Did you see any evidence of scars from the south? My father would never go back down south, you know. He came up to New York when he was twelve or thirteen. He hitchhiked up to New York where his sister was. He never really told us what happened, but talked about running through a graveyard and people chasing him. In my house, there was this thing about, not fear of white people, but you could see evidence of scars from the south in subtle ways. My mother did housecleaning and laundry for people, so there was this feeling of we are who we are. Some people get the strength to just forget about it or they put on a face that it doesn’t bother them. I mean, you could get those scars from just living in America.

Well, there was evidence of those kinds of scars, you know, coming from the south, and the stories. Even during the time when I was young, they were still hanging people. My daddy would go back and forth because he had family and everything. But what you’re saying about the scars, turning the back, and even coming up north where you worry about how things would go, and you would be intimidated. You see, what happened with my parents, they were quiet but they were very outspoken—they were fighters, in a way. I’m saying that they would never back off. If there was a problem, they would go towards it, not away from it. I’m not saying that to bill my parents up as special—they’re special to me, of course. They had that and they passed that on to me. I am pretty much the same kind of person, whether people think it’s good or bad. They always insisted, no matter what, you know, have no fear and keep on going. We had segregation even in the city up north. In Buffalo, segregation was still going on—you can’t go in this restaurant, go in this one. Go in the movie—go up there, don’t sit down there. So you still experience it, especially at my age, because I was young, integration had not come about. So there were scars, but I can only say from my family that they were very forward in addressing things and not running. I even got in marches and all that; as I grew up, I was part of movements, so they were sort of that way. In their time, they went against school segregation and all that stuff. If the teachers had a thing, and it was color, they would address it. Go to the school and address that. So I just come from that kind of family. I can’t speak for nobody else’s family, although I saw evidence of people who were certainly almost crushed by these kinds of things, that’s all I can say.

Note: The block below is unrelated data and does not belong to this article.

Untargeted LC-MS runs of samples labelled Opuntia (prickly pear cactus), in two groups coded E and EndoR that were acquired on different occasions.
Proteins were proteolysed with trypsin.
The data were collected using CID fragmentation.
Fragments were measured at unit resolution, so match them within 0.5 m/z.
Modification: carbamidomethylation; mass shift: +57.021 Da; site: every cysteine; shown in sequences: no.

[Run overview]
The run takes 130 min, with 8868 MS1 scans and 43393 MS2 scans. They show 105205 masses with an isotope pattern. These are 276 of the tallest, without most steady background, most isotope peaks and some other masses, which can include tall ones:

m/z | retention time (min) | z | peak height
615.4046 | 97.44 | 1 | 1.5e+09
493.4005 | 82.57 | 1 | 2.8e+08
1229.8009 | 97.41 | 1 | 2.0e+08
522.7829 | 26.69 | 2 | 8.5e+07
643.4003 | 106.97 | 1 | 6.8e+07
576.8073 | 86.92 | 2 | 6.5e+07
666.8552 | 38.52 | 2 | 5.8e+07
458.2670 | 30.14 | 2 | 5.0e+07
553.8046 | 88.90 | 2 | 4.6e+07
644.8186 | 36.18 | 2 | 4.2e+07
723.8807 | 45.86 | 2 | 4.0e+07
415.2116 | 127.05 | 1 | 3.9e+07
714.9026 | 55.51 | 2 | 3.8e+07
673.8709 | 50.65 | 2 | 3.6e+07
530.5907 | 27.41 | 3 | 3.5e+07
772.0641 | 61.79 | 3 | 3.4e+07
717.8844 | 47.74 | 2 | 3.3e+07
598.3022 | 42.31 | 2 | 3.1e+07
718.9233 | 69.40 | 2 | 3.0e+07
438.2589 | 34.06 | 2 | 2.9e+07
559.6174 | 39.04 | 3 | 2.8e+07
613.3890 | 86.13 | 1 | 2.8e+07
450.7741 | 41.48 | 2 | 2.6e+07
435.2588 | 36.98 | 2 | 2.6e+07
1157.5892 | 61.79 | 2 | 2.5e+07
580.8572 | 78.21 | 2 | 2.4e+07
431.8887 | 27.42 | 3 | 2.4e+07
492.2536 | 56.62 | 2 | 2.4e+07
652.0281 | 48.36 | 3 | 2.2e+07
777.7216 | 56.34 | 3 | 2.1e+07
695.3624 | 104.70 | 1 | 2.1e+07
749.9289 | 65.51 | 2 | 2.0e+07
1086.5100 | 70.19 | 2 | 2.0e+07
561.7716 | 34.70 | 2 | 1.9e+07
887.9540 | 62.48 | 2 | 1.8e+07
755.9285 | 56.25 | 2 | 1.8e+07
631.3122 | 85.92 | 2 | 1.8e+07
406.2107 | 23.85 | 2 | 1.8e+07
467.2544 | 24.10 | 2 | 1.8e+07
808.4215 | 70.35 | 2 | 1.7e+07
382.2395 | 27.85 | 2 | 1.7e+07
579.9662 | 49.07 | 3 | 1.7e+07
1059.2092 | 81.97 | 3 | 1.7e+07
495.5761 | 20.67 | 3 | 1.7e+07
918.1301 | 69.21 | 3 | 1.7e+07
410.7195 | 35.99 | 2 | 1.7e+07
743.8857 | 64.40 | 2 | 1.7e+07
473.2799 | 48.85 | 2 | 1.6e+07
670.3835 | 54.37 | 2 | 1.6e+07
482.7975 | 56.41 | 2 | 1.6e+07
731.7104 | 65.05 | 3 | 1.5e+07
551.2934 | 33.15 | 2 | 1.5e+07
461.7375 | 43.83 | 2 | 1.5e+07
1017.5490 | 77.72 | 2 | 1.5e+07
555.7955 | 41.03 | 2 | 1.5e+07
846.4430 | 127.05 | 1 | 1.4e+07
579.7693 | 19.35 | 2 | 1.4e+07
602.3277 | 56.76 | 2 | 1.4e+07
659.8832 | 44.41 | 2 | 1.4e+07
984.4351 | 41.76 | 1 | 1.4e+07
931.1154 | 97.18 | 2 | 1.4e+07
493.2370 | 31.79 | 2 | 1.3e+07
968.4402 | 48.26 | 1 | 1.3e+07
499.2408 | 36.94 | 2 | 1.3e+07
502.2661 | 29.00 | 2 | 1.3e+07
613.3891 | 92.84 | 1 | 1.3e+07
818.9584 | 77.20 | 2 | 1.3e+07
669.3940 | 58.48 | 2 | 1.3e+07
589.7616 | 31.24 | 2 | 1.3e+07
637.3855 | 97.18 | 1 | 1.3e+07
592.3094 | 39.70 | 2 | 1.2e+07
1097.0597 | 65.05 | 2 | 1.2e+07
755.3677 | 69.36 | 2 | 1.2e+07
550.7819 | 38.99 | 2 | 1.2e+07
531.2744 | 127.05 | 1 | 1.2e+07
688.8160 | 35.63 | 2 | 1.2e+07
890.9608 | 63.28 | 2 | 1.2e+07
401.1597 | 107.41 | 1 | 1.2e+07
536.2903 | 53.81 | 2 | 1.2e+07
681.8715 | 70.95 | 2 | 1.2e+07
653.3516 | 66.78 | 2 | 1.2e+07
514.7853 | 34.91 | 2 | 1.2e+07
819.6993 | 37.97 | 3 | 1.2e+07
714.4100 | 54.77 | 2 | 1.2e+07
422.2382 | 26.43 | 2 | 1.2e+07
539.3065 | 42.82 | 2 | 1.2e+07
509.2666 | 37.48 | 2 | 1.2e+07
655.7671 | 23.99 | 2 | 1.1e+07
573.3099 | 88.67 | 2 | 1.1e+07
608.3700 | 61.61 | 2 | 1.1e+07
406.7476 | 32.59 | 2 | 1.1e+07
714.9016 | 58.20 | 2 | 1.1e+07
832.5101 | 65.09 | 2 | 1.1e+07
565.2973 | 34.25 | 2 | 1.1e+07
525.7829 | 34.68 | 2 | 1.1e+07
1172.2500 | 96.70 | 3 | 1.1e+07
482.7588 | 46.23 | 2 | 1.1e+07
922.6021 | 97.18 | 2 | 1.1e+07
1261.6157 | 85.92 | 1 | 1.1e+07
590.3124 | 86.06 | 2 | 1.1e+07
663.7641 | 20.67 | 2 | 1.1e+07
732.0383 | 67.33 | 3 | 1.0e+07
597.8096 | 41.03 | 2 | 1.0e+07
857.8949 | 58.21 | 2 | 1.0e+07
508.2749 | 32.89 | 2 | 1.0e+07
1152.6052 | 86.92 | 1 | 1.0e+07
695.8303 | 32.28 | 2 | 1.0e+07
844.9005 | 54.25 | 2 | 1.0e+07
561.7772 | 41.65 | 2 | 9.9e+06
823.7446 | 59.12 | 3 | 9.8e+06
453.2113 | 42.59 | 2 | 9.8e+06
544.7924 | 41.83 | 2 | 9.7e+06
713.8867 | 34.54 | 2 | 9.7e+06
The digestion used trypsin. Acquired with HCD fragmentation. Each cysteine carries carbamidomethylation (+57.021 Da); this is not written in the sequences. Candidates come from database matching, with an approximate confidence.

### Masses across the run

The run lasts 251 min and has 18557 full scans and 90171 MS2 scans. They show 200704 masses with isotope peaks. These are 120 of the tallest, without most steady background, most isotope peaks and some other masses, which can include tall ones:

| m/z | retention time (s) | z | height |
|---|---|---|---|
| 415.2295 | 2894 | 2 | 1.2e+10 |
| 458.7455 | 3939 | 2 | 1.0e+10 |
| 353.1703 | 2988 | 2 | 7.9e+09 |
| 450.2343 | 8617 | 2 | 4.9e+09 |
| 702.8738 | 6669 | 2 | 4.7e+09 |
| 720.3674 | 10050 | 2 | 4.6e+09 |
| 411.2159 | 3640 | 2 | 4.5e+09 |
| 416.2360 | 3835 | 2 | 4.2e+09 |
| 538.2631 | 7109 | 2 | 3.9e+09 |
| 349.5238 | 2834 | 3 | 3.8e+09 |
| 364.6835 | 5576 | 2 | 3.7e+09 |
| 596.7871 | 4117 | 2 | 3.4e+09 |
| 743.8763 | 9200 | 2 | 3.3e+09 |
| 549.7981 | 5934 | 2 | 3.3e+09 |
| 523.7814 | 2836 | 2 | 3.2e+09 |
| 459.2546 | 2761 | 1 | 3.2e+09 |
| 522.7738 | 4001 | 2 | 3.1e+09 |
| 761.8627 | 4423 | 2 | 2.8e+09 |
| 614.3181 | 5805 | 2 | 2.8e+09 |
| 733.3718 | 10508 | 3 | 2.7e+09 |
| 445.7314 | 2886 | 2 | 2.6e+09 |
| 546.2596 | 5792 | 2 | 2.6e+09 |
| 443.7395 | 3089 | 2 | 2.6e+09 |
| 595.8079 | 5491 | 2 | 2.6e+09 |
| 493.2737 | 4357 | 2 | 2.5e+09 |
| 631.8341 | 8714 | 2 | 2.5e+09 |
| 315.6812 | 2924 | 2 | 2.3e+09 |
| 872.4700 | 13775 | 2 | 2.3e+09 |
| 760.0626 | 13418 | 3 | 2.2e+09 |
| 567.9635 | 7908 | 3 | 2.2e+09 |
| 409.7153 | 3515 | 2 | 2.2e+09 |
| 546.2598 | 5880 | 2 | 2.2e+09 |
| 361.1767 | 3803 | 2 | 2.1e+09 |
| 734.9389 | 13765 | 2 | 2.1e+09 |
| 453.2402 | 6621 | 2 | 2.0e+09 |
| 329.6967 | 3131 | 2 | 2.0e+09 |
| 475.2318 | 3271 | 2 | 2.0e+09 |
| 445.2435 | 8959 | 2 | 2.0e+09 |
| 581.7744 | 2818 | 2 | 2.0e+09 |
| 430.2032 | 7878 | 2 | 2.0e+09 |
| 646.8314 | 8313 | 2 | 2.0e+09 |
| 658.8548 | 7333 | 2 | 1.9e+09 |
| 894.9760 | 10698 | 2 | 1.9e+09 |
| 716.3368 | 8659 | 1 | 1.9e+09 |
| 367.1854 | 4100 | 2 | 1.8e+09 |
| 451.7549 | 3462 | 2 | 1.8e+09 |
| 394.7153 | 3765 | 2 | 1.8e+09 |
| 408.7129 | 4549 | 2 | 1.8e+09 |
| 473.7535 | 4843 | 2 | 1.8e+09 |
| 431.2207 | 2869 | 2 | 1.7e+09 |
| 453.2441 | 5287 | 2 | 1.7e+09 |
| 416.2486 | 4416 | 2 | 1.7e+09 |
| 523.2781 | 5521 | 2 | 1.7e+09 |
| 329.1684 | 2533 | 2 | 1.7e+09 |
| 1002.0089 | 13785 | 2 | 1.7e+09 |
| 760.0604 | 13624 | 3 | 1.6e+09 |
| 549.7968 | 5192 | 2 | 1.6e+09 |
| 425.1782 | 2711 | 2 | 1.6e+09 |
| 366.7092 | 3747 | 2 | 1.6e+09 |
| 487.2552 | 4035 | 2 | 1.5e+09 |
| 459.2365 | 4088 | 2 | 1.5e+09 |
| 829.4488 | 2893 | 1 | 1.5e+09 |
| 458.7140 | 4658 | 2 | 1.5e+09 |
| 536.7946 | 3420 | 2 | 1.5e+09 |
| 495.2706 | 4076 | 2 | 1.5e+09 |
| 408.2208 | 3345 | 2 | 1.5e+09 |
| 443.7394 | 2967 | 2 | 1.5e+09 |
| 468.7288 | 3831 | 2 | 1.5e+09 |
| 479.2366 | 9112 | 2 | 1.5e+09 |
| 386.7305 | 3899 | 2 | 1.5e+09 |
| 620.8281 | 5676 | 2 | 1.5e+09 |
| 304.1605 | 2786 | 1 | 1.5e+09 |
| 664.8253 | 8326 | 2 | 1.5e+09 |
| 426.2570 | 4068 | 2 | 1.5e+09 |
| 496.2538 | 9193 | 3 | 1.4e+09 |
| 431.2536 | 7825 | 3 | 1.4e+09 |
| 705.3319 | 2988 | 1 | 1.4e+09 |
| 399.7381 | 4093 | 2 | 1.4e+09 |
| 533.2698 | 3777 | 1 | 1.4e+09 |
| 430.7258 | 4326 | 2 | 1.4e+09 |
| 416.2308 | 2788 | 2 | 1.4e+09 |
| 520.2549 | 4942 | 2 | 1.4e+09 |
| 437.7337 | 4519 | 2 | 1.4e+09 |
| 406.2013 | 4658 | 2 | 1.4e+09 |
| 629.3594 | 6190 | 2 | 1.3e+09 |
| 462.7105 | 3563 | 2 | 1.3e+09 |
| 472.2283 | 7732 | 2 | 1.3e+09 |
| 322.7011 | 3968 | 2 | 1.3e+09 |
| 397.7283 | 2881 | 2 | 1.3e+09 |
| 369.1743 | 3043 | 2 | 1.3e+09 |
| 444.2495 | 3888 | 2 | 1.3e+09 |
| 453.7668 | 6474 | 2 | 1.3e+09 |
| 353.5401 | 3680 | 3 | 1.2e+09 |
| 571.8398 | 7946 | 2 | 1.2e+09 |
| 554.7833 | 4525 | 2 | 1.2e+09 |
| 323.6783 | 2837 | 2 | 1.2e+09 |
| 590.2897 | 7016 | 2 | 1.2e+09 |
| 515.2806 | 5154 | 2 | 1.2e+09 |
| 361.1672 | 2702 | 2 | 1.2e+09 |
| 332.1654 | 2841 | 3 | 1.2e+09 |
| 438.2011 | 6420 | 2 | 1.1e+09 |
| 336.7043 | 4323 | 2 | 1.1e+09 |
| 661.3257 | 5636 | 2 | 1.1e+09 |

When did you move from the piano into playing the saxophone? When you were playing the piano, what did you play?

I played the piano for, as I remember, three years. I learned how to read and knew what they called European classical songs, but I didn’t get to the point of really getting into that. I knew a piece by Beethoven, one by Bach, Rachmaninoff. I didn’t really get into the depth of that. I didn’t get as far I could have. I got to the point that I could read what they would call book one or book two. I studied theory a lot. I mean, little books about how music is made up, key signatures, I call that theory and stuff like that. In the so-called classical music, I learned a couple of pieces, but my interest was gone and they let me stop because I didn’t feel like going anymore. I liked the blues and boogie-woogie (laughs) and I guess they figured he gonna go with that. They didn’t let me quit without a couple of major discussions, because I was still a kid. But I quit because I didn’t have no more interest in that and that’s what happened. I got enough to go on and learn how to try to play jazz. I had to try and figure that out ’cause I didn’t have no teacher and I knew the blues. And so I had to figure out how to play chord changes and the rest of it.